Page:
Young men of color who experience violence and trauma often do not receive the support and services they need, an issue brief from the Vera Institute of Justice finds.
According to the brief, Young Men of Color and the Other Side of Harm: Addressing Disparities in Our Response to Violence (9 pages, PDF), while the field of victim services has developed a system of support for crime victims, including financial assistance, legal services, and advocacy, few services exist to address the specific needs of young men of color. Given the lack of services focused on their experiences and needs, as well as the crimes they are most likely to experience, including robbery and assault, the study finds that young men of color are less likely to seek and receive support, more likely to live with unaddressed symptoms of trauma, and less likely to fully recover. In addition to a lack of support for effective services, barriers preventing young men of color from accessing services include social norms that make it less likely they will identify as "victims" or be seen as such and distrust of the justice system in communities of color based on prior negative experiences with law enforcement.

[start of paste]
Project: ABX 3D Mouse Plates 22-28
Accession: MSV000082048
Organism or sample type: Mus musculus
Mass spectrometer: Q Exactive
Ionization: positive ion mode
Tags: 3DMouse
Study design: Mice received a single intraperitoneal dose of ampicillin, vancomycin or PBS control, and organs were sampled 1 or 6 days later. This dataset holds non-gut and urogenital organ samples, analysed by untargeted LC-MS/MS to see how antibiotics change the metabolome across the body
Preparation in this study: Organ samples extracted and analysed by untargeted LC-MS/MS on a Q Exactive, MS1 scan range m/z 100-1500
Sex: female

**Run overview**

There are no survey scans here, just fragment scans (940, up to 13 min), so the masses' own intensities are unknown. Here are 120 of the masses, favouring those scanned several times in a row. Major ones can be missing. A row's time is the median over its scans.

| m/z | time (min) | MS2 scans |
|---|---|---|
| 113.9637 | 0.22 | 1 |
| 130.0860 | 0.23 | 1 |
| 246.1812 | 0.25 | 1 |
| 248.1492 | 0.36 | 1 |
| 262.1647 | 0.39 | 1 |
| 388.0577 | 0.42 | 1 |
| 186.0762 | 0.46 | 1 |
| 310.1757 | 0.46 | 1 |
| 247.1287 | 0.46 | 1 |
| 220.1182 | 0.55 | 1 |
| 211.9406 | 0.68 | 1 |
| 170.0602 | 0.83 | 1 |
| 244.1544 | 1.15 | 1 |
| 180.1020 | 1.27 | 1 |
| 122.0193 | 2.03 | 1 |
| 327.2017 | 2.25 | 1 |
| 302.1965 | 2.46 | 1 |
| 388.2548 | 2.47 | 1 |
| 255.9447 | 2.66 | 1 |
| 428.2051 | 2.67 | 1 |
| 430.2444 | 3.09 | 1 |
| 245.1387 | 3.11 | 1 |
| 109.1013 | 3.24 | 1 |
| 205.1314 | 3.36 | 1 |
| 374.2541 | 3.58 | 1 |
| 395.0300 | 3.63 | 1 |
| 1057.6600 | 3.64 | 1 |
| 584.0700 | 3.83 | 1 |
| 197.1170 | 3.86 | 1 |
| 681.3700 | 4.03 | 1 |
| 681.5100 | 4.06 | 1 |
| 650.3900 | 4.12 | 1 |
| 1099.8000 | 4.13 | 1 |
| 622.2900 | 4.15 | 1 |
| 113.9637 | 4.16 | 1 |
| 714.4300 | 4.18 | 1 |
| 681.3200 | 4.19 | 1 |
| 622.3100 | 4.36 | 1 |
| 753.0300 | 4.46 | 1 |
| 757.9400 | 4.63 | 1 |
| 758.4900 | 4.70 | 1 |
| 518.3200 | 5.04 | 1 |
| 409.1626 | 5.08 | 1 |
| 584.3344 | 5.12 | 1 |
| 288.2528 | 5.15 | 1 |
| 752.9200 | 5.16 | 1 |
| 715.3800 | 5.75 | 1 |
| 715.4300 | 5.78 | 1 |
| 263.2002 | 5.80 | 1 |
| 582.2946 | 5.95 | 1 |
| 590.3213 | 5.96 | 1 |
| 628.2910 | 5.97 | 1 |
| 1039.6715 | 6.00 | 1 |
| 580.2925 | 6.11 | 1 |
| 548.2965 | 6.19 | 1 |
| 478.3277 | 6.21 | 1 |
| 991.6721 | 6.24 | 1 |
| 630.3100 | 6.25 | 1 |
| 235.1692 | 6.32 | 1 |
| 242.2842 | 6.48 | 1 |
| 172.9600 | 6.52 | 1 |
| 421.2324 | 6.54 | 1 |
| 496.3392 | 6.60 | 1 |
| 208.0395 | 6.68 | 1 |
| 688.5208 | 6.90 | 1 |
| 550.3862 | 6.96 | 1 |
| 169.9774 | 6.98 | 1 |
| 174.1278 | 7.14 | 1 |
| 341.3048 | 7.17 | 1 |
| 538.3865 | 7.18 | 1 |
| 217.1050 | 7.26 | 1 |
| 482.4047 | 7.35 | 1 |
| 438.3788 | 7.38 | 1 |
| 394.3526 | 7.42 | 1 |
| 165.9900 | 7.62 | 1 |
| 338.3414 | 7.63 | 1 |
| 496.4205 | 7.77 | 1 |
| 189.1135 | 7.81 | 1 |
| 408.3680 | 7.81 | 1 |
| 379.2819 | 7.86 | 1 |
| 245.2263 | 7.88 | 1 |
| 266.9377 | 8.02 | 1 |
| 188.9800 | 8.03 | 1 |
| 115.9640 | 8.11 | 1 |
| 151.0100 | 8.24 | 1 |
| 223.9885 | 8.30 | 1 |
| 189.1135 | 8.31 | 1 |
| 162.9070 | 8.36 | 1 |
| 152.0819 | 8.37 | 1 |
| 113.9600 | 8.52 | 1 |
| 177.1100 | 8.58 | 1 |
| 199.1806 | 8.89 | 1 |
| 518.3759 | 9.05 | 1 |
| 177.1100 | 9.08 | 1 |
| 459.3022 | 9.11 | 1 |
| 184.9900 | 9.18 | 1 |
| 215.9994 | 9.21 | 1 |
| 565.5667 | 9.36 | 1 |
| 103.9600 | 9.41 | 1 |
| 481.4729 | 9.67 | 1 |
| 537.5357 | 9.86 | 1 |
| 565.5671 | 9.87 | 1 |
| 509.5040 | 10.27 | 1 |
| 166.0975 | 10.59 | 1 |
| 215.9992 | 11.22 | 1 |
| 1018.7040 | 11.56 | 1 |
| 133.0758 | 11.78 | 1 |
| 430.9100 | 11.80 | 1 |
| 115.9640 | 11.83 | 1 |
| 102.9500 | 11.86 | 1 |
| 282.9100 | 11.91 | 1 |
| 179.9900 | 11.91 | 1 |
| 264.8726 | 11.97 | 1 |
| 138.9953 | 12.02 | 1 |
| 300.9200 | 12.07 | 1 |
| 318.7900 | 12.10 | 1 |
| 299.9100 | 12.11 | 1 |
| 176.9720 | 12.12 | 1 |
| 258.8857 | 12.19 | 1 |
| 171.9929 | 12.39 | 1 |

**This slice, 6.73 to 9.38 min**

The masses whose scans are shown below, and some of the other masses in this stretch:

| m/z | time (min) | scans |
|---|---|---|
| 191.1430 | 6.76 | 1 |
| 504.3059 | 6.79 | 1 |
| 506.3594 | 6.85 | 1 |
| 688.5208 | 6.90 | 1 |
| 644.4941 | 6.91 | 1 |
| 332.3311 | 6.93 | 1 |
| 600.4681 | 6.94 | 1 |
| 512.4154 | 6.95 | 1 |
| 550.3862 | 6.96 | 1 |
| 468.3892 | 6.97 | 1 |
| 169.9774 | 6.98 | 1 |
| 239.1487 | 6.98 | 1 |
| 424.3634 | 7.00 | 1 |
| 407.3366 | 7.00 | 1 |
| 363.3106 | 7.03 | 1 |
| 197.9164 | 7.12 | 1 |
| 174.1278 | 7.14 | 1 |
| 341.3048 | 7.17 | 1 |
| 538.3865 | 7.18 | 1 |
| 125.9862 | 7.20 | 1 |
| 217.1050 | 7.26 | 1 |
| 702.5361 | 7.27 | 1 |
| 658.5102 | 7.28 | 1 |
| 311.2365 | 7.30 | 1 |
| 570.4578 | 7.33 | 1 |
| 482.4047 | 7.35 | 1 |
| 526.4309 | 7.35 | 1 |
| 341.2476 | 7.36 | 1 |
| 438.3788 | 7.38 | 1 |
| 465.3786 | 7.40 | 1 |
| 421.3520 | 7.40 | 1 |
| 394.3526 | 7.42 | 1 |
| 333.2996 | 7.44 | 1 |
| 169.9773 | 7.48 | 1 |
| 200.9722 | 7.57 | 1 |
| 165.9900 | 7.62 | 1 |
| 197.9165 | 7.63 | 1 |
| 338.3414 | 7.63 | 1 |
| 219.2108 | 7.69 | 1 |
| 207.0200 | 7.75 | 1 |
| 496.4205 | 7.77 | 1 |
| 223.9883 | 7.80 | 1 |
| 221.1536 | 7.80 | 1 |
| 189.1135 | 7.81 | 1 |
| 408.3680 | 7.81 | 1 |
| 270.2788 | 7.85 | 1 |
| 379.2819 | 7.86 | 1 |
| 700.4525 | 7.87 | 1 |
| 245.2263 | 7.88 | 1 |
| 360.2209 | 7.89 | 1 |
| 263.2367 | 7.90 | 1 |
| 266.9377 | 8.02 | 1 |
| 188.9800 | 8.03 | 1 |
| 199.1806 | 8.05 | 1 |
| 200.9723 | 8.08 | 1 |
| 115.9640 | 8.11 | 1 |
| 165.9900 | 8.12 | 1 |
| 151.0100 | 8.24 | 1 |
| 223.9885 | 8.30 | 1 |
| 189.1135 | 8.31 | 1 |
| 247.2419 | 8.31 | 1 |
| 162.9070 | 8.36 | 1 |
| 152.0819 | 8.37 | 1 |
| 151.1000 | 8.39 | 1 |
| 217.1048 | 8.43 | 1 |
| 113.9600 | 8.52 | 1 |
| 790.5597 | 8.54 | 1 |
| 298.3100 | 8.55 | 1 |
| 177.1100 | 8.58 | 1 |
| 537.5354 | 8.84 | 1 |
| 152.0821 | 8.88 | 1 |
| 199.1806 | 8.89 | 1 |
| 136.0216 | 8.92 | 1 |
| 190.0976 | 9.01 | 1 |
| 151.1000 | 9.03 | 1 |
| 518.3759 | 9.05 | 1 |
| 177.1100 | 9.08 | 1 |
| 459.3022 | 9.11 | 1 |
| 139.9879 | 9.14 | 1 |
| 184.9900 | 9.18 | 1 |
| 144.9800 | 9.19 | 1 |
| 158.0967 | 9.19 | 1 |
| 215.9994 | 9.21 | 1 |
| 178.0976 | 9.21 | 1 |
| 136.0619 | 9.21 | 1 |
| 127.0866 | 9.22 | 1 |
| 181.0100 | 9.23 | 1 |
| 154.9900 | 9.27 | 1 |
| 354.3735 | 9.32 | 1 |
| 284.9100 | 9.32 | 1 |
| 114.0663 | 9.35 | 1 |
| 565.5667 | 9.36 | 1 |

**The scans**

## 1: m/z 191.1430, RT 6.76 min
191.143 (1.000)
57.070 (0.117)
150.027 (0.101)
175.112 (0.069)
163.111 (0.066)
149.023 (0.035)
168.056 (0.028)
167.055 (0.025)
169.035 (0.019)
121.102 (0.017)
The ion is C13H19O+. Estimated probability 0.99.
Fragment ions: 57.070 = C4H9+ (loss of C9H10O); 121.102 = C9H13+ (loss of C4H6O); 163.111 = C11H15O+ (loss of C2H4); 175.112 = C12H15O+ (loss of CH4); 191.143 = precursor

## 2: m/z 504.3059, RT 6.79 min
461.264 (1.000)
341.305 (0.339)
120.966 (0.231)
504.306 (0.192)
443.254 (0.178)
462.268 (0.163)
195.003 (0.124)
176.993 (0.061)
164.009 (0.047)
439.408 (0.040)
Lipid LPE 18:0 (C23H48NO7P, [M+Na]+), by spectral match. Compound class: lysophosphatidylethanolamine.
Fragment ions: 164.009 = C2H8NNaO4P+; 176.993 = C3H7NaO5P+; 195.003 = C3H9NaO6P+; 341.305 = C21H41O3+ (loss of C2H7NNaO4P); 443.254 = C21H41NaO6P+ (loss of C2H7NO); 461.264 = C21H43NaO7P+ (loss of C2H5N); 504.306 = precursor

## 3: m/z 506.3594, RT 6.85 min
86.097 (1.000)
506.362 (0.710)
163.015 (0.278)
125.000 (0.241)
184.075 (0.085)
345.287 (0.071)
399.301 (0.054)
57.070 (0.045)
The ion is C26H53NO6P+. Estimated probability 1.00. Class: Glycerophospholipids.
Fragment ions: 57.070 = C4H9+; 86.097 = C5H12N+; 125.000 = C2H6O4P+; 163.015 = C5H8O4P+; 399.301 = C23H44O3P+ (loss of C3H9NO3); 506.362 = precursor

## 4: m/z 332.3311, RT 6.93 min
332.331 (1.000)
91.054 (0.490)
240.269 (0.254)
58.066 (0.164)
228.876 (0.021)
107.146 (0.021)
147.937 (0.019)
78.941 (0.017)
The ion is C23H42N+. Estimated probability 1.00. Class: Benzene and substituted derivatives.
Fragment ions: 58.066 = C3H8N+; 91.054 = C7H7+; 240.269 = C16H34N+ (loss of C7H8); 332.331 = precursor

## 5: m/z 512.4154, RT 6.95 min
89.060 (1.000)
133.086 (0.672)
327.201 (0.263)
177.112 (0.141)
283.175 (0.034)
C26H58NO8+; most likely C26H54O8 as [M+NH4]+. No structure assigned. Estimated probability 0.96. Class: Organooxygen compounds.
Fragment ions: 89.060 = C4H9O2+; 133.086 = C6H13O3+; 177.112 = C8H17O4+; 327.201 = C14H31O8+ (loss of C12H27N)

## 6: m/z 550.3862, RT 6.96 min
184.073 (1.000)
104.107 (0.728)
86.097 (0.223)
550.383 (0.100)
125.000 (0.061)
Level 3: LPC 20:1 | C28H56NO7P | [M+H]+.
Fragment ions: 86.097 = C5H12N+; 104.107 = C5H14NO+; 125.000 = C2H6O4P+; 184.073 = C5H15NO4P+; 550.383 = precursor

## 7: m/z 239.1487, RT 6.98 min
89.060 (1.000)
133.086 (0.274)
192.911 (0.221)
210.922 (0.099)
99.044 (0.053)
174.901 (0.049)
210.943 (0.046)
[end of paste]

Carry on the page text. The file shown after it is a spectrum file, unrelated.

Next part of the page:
Released by Common Justice, a Vera Institute victim service program that also addresses alternatives to incarceration based on restorative justice principles, the brief highlights efforts to address the lack of services, including a learning collaborative being developed by traditional victim service providers, youth program providers, and other organizations working with young men of color who have been harmed by violence. Participants in the effort will identify challenges, share practices and strategies, and develop networks to determine, among other things, how best to integrate trauma-informed care into existing programs, address implicit bias in law enforcement agencies, and intervene in cycles of violence.
"Issues of racial equity in the criminal justice system are not only of concern for defendants," said Danielle Sered, director of Common Justice and author of the brief. "We must express equal concern — and respond with equal vigor — in addressing the racial inequities faced by victims of crime, many of whom experience the same implicit bias and confront the same barriers that drive inequities on the defendant side. It is our hope that by outlining the challenges and opportunities that exist in serving young male survivors of color we might make a modest contribution to this essential effort."